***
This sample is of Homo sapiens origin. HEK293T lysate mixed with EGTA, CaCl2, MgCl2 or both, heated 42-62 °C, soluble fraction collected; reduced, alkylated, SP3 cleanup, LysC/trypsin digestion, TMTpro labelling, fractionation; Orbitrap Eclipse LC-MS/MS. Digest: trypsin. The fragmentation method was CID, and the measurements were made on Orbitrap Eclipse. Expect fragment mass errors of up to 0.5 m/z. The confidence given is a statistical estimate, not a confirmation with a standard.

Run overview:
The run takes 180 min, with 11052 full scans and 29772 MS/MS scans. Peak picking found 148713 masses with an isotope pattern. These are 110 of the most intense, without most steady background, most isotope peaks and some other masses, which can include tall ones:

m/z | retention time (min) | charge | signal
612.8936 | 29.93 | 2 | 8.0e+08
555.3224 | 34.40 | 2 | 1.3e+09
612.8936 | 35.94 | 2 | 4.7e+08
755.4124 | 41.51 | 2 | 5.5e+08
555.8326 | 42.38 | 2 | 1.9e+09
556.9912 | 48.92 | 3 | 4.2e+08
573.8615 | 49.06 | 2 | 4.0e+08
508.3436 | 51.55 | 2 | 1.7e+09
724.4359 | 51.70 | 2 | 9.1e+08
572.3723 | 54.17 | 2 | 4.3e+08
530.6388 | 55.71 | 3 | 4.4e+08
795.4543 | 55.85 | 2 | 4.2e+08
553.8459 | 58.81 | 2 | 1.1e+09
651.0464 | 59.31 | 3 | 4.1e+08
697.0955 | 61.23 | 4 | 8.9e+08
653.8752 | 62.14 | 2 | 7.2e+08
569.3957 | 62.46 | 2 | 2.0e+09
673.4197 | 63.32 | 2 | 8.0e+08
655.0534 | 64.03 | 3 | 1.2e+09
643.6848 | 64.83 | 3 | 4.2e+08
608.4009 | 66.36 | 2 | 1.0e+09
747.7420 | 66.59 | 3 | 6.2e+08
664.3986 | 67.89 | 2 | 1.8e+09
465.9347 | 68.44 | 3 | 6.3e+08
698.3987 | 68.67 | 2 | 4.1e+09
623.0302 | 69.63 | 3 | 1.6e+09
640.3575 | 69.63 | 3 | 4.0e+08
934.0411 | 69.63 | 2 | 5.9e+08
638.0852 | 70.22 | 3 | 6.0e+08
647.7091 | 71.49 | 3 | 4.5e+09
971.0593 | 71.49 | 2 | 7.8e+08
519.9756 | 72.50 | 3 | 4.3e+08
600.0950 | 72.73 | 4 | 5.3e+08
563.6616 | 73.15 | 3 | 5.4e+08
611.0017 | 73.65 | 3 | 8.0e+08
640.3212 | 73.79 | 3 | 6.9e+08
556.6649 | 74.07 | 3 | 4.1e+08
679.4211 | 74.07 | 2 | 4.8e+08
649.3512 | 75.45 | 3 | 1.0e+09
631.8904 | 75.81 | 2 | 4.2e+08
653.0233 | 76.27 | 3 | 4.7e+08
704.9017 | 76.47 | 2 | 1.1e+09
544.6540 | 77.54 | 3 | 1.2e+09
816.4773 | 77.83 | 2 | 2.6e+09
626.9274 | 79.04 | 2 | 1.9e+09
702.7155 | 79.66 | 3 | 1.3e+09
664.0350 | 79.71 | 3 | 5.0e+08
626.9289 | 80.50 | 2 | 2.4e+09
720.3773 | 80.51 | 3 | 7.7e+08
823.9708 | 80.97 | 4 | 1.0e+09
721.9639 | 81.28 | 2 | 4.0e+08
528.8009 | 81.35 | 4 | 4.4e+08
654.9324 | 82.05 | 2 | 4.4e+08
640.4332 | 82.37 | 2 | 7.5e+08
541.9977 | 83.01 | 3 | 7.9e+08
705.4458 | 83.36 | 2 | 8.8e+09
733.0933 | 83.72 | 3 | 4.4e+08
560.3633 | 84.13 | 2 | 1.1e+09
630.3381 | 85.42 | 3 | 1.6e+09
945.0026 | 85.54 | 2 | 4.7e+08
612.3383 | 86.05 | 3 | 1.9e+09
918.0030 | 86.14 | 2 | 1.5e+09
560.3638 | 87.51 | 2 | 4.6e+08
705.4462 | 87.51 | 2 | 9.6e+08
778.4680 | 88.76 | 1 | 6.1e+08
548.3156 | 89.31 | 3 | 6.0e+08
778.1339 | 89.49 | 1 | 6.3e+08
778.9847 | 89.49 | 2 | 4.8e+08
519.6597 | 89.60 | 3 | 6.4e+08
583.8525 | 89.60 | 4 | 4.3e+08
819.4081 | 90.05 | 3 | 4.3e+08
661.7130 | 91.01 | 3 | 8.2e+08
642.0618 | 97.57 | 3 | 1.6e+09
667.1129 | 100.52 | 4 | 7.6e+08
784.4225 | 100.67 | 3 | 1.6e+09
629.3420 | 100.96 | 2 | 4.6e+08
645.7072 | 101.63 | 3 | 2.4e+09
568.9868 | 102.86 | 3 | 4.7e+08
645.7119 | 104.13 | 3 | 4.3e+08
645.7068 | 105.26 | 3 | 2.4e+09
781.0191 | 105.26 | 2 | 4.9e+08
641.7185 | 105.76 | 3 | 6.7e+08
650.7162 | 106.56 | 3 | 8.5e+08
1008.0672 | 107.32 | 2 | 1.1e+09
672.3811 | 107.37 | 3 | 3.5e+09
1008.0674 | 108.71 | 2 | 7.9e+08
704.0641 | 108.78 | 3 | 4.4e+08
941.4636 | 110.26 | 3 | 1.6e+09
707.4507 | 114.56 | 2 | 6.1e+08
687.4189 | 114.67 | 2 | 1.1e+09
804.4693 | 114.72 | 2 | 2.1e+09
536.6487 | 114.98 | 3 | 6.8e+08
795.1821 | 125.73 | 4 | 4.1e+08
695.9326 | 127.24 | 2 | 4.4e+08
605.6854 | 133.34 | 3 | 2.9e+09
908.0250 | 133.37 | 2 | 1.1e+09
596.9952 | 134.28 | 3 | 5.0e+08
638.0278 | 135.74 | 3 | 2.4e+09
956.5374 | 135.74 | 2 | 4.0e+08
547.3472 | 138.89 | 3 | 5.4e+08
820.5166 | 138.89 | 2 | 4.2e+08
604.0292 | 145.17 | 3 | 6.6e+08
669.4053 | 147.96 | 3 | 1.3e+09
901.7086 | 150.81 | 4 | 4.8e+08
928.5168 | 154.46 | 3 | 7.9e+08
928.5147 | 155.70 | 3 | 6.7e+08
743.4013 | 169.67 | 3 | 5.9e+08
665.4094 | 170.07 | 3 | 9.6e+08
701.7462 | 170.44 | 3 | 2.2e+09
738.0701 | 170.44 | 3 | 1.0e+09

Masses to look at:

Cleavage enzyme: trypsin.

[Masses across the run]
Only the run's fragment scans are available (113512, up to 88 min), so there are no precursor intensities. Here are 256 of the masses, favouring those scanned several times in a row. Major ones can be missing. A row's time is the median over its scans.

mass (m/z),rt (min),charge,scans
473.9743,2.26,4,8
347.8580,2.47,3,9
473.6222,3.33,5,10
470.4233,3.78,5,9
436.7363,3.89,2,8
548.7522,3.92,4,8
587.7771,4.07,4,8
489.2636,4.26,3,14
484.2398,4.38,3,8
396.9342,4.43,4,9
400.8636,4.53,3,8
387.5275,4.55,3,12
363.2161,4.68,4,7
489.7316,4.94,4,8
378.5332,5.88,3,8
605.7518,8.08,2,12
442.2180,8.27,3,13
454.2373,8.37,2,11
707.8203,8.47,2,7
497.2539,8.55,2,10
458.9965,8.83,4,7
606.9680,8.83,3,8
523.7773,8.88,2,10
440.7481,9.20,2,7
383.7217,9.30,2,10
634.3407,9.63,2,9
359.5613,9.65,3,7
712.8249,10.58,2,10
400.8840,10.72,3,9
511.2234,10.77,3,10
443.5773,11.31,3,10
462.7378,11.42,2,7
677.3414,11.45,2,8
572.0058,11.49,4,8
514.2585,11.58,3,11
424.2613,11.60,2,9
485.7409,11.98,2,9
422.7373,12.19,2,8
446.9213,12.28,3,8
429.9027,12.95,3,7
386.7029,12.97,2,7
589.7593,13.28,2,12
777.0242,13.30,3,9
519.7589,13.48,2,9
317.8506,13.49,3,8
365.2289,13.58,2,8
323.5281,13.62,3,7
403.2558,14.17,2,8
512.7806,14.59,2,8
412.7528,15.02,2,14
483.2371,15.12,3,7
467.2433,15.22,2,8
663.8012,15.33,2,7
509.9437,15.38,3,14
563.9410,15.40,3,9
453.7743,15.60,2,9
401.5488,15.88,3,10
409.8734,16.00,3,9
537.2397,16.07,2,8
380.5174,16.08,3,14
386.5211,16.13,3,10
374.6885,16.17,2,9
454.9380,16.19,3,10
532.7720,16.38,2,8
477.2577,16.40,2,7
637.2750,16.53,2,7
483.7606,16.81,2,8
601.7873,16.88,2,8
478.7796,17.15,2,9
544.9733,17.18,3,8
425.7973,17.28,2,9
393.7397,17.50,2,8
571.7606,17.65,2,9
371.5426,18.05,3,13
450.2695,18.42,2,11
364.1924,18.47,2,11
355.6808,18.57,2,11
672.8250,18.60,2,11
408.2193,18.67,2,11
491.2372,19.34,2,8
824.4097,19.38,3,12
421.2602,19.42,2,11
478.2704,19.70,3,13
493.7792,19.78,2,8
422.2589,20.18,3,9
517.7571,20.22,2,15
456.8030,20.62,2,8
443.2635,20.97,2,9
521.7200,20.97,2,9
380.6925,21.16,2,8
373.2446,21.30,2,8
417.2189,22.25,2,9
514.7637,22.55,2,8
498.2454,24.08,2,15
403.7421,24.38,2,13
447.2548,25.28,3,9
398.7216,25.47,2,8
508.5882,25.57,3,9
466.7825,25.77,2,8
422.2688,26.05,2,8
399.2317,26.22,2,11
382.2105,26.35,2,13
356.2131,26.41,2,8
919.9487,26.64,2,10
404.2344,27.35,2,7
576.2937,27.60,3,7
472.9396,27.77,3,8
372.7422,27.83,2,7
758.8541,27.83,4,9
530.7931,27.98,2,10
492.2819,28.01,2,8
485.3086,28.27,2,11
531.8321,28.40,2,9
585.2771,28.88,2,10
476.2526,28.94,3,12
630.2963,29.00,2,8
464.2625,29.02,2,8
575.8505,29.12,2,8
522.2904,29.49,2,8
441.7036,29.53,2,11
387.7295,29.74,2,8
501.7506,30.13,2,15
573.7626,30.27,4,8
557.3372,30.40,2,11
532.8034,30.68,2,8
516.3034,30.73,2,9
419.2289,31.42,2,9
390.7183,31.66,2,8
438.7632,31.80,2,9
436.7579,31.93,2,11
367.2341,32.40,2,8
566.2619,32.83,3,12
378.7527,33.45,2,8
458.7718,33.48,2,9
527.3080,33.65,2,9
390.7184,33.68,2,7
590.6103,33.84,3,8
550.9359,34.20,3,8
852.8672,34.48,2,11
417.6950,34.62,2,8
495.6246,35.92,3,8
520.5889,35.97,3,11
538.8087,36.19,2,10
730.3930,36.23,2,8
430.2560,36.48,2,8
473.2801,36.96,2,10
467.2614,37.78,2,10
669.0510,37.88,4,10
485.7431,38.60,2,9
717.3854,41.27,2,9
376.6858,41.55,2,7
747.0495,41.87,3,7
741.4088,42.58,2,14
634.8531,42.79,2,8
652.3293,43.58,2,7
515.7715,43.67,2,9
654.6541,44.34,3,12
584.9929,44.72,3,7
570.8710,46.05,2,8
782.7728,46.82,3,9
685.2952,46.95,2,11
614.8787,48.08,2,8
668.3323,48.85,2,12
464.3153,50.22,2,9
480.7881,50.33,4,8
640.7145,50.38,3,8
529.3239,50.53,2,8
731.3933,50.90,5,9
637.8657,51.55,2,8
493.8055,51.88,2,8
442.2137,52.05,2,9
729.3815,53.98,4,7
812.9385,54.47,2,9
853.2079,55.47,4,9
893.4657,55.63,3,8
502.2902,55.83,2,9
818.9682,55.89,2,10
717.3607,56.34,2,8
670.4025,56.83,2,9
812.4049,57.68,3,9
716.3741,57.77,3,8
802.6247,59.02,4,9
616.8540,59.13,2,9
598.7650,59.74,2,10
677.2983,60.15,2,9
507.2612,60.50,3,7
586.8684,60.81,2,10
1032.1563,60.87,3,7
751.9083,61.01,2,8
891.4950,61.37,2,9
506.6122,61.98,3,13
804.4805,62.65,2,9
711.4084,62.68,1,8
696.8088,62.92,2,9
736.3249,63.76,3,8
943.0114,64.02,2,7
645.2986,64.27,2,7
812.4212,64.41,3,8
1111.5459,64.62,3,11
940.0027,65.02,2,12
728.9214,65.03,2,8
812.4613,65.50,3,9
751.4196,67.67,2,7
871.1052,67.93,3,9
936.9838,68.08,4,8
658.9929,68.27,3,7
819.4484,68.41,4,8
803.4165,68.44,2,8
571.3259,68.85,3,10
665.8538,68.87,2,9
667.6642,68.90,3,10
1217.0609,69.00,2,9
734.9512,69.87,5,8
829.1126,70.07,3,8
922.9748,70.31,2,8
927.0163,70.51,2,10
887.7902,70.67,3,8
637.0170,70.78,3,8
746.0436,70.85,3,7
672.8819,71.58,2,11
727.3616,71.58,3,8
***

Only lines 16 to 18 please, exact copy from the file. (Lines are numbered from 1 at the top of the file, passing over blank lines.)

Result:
795.4543 | 55.85 | 2 | 4.2e+08
553.8459 | 58.81 | 2 | 1.1e+09
651.0464 | 59.31 | 3 | 4.1e+08